In the heart of the Atlas Mountains in Morocco, life may seem simple and often overlooked by the outside world. Yet, through the lens of an amateur photographer and artist, Mohamed Ouala, this simple life of a mountainous village is being captured and shared with the world on social media attracting a lot of followers.
His iconic images of village life combined with the local Amazigh culture has made him a rising social media star. This has attracted the attention from the media, including interviews with national channels like 2M.
Mohamed Ouala has always had a fascination with capturing the beauty of his surroundings. Although he was born in a city, he has always been enamored with the simple yet fulfilling lifestyle that a village offers. However, it was only when he started sharing his photographs on social media that he realized the impact he could have.
I’d love to see people of my age going back to their origins and trying to make a lasting impact in the lives of their communitiesMohamed Ouala
Although Mohamed Ouala is known for photographing the life in the Atlas mountains, his main occupation is teaching English. And he recently embarked on an initiative of teaching English outdoors to kids in the high Atlas mountains using their mother tongue, Tamazight.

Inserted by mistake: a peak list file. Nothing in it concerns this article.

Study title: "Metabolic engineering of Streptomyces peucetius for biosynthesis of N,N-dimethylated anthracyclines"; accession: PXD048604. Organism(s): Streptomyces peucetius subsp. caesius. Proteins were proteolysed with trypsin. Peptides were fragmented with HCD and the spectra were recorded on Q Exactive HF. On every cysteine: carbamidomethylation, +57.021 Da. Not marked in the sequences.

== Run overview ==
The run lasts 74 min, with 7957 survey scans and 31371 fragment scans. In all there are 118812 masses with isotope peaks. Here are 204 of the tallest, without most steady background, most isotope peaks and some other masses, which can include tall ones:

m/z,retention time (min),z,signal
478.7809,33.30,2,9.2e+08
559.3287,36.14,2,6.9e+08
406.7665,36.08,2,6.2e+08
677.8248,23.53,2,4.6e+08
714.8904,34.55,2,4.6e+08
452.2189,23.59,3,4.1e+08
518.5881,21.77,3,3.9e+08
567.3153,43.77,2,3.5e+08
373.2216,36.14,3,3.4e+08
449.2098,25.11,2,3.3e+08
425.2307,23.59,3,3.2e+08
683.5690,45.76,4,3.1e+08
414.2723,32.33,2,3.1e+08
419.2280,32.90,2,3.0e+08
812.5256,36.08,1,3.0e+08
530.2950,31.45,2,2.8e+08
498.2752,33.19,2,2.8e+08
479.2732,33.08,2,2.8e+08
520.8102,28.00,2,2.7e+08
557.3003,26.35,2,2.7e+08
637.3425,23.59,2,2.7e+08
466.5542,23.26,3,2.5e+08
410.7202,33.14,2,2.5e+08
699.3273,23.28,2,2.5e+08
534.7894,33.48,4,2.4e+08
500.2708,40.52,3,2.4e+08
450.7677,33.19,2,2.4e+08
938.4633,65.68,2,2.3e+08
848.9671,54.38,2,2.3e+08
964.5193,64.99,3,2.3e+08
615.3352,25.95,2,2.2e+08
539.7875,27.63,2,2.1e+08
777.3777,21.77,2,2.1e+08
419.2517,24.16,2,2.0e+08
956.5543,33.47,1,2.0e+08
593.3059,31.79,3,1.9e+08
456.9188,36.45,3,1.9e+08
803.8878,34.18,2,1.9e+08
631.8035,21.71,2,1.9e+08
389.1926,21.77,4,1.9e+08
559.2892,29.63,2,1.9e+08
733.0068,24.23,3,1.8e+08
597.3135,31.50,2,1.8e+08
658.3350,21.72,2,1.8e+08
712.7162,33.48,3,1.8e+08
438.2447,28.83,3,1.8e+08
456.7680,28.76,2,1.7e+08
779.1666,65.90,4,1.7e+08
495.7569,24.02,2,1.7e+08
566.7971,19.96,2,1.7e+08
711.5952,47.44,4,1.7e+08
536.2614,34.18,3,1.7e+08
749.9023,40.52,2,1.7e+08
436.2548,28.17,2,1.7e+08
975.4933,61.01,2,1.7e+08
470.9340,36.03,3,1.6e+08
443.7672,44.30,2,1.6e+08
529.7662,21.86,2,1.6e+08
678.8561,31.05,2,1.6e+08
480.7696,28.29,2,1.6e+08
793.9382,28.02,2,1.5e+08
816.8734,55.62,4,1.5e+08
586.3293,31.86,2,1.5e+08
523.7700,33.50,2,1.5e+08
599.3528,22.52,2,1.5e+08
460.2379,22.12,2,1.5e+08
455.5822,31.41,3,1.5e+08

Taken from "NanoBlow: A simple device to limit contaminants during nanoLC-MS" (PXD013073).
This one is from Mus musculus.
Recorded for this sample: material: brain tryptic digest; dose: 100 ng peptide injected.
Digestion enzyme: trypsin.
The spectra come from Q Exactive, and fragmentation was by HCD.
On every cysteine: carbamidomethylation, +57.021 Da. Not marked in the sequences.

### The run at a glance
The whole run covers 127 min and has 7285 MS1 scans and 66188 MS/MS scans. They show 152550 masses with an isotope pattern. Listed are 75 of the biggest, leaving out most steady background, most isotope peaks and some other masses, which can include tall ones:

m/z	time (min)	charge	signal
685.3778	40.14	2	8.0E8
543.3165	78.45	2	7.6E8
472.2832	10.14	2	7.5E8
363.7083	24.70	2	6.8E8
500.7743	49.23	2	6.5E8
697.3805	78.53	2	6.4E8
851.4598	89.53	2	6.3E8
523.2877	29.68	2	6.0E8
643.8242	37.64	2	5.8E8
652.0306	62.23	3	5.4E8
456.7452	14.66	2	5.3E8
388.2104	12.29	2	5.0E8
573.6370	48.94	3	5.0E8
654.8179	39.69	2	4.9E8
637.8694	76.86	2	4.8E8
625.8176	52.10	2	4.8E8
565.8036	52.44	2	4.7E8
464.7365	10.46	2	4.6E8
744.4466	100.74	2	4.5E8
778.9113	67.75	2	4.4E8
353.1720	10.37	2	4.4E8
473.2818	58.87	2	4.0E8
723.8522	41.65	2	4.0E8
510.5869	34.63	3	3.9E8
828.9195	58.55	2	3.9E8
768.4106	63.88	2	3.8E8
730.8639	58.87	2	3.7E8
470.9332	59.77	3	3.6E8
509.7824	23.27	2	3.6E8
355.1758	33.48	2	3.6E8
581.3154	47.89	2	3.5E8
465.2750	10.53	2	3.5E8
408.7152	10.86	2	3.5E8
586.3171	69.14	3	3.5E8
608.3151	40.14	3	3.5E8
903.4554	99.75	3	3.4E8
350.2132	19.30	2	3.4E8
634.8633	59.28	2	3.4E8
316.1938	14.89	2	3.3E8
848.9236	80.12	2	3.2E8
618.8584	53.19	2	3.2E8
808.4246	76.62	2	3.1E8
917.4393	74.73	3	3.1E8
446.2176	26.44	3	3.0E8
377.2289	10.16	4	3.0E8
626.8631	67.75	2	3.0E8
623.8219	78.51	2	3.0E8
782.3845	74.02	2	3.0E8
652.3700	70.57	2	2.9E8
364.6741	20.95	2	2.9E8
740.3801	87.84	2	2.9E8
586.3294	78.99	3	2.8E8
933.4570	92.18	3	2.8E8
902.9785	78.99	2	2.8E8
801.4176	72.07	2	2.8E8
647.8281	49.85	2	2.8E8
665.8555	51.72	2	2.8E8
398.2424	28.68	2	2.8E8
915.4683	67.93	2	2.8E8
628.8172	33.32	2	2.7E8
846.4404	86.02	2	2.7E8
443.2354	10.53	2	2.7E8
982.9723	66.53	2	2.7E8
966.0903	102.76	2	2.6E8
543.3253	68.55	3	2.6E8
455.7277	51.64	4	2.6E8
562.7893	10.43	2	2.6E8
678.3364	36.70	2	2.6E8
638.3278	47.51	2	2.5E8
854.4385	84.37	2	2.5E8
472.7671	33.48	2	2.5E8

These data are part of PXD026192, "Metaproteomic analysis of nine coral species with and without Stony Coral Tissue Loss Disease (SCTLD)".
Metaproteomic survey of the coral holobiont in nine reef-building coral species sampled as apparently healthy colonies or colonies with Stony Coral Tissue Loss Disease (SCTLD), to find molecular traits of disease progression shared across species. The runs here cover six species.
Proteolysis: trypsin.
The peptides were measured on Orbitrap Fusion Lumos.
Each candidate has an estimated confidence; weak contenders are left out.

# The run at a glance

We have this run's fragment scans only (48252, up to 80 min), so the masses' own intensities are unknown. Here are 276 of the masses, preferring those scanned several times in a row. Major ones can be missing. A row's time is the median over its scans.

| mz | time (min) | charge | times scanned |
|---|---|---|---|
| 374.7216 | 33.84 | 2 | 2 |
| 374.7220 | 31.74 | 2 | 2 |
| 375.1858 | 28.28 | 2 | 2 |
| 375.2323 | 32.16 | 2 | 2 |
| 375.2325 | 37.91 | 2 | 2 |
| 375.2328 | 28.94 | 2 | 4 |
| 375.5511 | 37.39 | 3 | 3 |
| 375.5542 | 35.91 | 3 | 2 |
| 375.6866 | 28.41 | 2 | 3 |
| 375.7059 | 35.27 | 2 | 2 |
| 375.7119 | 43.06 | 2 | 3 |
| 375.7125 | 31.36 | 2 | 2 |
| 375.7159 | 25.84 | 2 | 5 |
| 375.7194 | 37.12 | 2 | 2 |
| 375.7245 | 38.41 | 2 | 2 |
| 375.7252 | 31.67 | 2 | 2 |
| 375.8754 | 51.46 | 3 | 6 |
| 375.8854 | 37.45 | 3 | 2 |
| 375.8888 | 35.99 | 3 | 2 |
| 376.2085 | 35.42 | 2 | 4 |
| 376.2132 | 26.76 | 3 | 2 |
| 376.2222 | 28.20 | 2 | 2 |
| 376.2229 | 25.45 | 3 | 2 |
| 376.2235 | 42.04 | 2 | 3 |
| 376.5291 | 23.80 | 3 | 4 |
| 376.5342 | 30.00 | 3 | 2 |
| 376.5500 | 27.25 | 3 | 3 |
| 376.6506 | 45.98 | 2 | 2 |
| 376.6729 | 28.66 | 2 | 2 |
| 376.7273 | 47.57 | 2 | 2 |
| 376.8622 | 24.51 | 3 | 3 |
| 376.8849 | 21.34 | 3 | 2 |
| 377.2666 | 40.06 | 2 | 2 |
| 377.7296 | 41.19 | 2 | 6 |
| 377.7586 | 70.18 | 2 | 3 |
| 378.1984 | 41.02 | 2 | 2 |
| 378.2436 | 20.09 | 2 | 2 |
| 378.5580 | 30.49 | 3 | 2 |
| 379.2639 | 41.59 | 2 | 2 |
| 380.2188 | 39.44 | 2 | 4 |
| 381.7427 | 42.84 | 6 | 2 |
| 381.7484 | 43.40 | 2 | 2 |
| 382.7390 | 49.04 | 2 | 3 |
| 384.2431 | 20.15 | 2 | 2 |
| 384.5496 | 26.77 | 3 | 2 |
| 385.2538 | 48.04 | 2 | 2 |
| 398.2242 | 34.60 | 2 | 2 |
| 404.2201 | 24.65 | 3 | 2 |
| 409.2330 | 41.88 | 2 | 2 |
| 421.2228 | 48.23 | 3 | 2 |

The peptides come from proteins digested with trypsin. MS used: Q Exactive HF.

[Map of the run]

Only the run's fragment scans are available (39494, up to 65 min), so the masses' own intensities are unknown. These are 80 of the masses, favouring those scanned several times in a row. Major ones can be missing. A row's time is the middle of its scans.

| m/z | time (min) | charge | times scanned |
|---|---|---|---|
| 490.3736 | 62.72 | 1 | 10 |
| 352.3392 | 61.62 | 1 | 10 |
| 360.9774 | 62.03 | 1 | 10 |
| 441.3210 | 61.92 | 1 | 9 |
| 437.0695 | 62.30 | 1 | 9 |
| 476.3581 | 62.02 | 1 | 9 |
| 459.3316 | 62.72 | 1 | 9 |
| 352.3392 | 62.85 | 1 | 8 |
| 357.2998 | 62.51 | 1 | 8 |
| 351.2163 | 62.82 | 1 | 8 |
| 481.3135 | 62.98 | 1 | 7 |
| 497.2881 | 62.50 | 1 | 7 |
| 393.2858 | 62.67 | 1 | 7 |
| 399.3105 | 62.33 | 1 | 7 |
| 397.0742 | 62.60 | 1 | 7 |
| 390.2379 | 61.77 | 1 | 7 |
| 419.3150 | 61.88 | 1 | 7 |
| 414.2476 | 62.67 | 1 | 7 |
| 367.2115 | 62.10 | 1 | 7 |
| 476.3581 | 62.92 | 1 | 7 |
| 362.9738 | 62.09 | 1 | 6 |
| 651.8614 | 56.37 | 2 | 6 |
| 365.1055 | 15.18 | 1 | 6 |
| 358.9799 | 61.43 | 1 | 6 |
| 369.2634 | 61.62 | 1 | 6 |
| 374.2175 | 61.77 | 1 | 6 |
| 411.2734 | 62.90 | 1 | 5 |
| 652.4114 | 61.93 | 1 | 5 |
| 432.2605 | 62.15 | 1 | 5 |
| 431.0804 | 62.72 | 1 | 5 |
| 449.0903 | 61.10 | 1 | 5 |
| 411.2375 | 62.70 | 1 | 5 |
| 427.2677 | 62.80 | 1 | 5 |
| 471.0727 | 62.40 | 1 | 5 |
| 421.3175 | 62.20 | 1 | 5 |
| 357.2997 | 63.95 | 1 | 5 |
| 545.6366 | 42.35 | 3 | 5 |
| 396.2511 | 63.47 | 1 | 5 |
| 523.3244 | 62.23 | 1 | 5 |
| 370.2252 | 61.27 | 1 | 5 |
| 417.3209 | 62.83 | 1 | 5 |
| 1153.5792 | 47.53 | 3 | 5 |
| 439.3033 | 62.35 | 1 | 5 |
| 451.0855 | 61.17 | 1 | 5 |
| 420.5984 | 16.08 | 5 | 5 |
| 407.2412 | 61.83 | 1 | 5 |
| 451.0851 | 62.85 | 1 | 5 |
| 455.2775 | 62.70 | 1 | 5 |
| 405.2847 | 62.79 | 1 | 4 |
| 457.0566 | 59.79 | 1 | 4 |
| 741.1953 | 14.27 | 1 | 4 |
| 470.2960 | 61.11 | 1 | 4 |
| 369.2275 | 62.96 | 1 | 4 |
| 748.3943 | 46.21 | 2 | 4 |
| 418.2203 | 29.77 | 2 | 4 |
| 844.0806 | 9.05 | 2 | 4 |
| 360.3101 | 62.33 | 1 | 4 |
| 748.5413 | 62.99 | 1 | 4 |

Mohamed Ouala calls his program English in Tamazight. Maghreb magazine reached out to Mohamed Ouala for an interview.
Maghreb magazine: What can you tell us about yourself?
Mohamed Ouala: My full name is Mohamed Ouala. I’m known as Dahmad. It’s an Amazigh appellation of my first name. I was born and raised in Settat, a city near Casablanca. I currently live in Marrakech and work as an English teacher at a private school.
Maghreb magazine: You have this on-going initiative teaching English outside a classroom to Amazigh kids in a remote village. How did you come up with the idea? And how was the engagement of the students?
Mohamed Ouala: Sharing what I know with others has always been part of who I am. When these kids found out that I’m an English teacher, they asked if I can start teaching it to them as well. I cheerfully accepted and eventually the story begun to take place every weekend in an outdoor classroom. I chose the latter given my strong devotion to nature.
Maghreb magazine: What is the biggest challenge these kids in remote villages face in school?
Mohamed Ouala: Based on what I have been noticing, kids in these communities rarely if ever make it to middle school, especially girls. Dropping out of school has always been a clear trend.
Maghreb magazine: What impact do you hope to make on your community?
Mohamed Ouala: I’d love to see people of my age going back to their origins and trying to make a lasting impact in the lives of their communities.
Maghreb magazine: What is next for you?
Mohamed Ouala: For the time being I’m focusing on this project that I named “English in Tamazight”. I am still working on shaping its philosophy; maybe it can become a model and used as an example in our national educational system.